He was also fortunate enough to possess wealth that rivalled King Edward’s. Some of it was amply displayed in his private chambers, where he and the peasant behind him stood. Cascading silks, intricate gold-threaded embroidery in colours resembling precious gemstones and volumes of books. He owned many homes and travelled more than any man he knew, and the books always travelled with him.

The only matter that irked him was his wealth didn’t rival the church’s. But he consoled himself that they had had a thousand years in their plundering and he had years ahead of him to bridge the difference.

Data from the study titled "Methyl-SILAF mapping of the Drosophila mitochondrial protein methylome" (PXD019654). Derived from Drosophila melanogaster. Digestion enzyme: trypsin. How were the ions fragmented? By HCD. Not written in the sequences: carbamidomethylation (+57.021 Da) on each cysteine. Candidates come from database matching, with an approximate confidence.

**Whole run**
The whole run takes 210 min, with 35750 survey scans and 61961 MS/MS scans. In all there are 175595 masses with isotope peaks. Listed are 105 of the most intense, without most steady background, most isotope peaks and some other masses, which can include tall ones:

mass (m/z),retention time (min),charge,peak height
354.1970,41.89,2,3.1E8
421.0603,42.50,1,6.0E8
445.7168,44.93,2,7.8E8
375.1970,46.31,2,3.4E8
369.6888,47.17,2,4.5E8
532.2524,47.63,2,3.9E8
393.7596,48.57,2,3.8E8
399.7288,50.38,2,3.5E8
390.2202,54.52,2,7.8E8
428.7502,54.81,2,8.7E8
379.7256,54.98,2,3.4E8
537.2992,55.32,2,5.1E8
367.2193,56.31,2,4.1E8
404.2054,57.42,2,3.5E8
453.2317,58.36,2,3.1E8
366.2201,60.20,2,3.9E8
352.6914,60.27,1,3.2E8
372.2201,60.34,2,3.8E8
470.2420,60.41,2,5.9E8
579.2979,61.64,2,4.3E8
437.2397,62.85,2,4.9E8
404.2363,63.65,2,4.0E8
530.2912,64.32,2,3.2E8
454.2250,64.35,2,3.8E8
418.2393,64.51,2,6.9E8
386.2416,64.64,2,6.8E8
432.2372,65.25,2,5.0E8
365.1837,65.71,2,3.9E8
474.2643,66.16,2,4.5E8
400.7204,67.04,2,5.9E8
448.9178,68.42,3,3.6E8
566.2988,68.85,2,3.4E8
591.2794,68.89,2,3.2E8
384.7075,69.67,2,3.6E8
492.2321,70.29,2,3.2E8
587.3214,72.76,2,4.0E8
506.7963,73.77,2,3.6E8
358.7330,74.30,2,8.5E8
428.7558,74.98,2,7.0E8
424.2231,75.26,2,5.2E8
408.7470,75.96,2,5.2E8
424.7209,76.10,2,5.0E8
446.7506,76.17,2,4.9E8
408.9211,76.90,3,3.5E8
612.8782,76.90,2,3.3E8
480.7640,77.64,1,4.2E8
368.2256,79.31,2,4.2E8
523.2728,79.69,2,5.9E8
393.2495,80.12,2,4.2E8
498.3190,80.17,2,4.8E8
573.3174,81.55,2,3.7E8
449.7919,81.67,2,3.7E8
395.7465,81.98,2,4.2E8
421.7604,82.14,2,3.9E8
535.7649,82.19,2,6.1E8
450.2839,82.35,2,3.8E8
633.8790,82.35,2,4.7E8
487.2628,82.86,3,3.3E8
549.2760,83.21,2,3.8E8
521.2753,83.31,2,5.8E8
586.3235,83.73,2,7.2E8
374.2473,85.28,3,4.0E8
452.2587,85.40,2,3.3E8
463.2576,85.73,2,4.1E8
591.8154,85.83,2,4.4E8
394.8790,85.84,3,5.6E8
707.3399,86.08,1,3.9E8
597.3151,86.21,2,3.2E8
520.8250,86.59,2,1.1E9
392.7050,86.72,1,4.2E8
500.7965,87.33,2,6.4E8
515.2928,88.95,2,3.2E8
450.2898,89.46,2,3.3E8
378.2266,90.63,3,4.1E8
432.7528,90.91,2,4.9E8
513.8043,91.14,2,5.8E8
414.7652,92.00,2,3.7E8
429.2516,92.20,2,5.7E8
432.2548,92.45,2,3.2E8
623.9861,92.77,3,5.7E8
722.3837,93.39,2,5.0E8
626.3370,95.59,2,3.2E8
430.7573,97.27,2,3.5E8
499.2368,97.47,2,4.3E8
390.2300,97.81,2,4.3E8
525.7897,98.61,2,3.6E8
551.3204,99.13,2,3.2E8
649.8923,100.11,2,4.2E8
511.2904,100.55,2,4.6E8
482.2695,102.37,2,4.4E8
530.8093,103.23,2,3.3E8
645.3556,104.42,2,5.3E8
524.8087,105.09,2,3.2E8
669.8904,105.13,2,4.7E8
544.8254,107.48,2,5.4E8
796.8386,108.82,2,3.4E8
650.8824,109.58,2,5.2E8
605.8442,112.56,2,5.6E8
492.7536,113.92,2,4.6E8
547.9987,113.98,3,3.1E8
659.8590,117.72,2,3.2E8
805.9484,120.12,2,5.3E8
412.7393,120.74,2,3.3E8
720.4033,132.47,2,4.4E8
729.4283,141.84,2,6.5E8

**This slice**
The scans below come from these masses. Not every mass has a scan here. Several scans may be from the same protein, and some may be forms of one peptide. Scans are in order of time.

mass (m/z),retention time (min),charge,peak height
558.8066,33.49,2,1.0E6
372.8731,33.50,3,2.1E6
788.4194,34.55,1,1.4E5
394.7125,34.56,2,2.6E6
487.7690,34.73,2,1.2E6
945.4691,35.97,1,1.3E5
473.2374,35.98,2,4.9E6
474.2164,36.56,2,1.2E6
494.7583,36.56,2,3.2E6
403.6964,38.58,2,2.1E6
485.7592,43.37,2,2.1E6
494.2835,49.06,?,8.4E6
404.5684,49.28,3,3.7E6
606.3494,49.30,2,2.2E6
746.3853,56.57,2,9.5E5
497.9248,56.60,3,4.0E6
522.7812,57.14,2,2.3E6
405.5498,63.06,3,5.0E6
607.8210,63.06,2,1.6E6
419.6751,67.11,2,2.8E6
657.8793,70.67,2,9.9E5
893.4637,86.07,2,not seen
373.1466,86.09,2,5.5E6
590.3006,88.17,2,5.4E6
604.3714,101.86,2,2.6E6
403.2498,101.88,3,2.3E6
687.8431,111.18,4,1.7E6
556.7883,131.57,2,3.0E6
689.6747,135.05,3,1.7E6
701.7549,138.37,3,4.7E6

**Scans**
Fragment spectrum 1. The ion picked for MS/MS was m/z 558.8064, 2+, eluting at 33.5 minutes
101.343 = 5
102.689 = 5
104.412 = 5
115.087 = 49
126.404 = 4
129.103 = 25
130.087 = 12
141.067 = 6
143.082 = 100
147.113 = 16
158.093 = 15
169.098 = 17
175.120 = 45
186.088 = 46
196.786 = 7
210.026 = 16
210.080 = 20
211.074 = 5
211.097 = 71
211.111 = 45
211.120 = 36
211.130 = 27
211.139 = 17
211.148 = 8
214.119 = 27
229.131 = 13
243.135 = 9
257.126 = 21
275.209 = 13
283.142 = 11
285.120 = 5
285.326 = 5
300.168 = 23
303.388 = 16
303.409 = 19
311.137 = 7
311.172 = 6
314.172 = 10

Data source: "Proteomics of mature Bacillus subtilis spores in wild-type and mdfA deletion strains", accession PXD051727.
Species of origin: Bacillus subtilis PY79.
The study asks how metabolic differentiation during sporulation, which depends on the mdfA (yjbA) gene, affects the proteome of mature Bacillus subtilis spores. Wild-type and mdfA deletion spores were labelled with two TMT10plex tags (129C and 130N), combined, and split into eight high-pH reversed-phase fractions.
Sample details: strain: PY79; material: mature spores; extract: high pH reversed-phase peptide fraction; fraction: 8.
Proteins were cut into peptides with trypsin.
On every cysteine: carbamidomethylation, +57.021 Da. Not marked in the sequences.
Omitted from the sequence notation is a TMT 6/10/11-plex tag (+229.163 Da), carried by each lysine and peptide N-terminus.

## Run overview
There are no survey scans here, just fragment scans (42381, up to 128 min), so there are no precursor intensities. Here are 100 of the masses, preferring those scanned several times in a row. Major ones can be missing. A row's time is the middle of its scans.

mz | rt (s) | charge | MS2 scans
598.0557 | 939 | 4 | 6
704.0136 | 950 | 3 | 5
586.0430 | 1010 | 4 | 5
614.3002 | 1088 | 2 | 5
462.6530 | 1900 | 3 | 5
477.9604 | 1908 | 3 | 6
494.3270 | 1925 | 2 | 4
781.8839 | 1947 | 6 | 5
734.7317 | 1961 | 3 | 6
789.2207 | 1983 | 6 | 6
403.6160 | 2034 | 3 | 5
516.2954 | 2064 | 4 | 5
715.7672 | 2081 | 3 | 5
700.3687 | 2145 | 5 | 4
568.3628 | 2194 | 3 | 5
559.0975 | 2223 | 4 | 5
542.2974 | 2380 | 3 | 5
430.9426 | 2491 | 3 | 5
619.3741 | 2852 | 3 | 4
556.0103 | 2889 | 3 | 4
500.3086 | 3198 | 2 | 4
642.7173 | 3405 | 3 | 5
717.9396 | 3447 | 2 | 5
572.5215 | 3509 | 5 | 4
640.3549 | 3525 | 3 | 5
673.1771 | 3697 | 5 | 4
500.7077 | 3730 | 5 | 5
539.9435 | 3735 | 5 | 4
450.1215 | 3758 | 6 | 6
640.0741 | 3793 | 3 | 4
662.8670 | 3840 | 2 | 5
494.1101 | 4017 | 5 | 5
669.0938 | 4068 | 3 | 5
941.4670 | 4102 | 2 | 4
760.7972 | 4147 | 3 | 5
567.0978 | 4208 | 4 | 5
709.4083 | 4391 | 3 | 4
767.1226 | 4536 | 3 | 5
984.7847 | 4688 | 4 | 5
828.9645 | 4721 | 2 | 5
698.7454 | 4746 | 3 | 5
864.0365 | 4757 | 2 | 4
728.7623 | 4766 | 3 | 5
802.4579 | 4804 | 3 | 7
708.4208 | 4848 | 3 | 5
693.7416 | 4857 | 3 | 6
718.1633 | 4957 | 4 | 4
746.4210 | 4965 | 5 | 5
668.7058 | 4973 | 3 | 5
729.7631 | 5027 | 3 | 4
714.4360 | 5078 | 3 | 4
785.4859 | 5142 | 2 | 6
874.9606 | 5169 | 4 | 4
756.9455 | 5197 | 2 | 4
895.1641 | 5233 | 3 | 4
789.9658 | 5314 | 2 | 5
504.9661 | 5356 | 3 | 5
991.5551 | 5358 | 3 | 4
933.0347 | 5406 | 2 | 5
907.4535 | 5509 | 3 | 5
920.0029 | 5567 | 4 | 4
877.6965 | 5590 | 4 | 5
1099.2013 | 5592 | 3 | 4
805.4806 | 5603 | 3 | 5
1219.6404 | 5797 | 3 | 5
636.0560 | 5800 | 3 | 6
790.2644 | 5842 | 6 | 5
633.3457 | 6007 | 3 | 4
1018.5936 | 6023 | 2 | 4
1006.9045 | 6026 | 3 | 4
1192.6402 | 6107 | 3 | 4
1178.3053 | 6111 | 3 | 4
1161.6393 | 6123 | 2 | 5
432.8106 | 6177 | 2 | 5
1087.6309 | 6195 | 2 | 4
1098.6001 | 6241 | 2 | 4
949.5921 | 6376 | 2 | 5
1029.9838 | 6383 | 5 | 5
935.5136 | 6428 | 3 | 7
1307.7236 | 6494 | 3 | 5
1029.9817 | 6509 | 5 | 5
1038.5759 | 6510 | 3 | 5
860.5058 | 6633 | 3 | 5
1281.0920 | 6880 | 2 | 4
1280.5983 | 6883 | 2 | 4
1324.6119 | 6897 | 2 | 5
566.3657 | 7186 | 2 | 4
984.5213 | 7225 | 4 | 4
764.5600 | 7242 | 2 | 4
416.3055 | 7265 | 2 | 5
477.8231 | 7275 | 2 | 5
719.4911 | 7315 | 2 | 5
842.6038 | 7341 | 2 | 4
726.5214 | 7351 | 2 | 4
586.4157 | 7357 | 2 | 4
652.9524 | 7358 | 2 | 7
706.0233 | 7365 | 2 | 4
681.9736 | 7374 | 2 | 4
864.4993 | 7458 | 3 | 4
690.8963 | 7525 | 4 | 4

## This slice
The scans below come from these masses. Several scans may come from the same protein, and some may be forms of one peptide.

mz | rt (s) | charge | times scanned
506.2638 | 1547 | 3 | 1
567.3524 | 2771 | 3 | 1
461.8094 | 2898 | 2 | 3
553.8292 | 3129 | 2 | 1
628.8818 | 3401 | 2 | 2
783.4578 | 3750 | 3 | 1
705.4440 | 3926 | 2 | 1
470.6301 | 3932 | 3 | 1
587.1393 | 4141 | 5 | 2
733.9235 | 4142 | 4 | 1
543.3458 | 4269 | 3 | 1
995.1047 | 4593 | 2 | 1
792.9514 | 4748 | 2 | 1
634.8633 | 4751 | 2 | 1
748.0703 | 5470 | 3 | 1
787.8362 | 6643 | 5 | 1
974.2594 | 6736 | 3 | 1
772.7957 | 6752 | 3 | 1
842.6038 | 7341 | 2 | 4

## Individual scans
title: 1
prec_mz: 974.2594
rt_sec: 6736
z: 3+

He was all of this, yet what set him above others was his family name: Warstone. Through that title, he gained unimaginable power and unparalleled fear. Though he wanted only to obliterate every last relation, tear down every monument and shred all scrolls bearing the name he was born into, for now, he used it for his purposes. In the end, it suited the games he played. And he looked forward to the time when the name wouldn’t matter anymore. Then he wouldn’t acknowledge the Warstone legacy just as he didn’t acknowledge the commoner shifting warily behind him.

Commoners always shifted when in his presence, often readied their little feet to make a dash for safety. It never did them any good. They could run to beyond the edge of existence and, if he desired, they’d be dead. Nobles were too stupid or lazy to realise they should be warier in his presence. Instead, they often shared their pitiful lives or confessed...as if he’d have pity.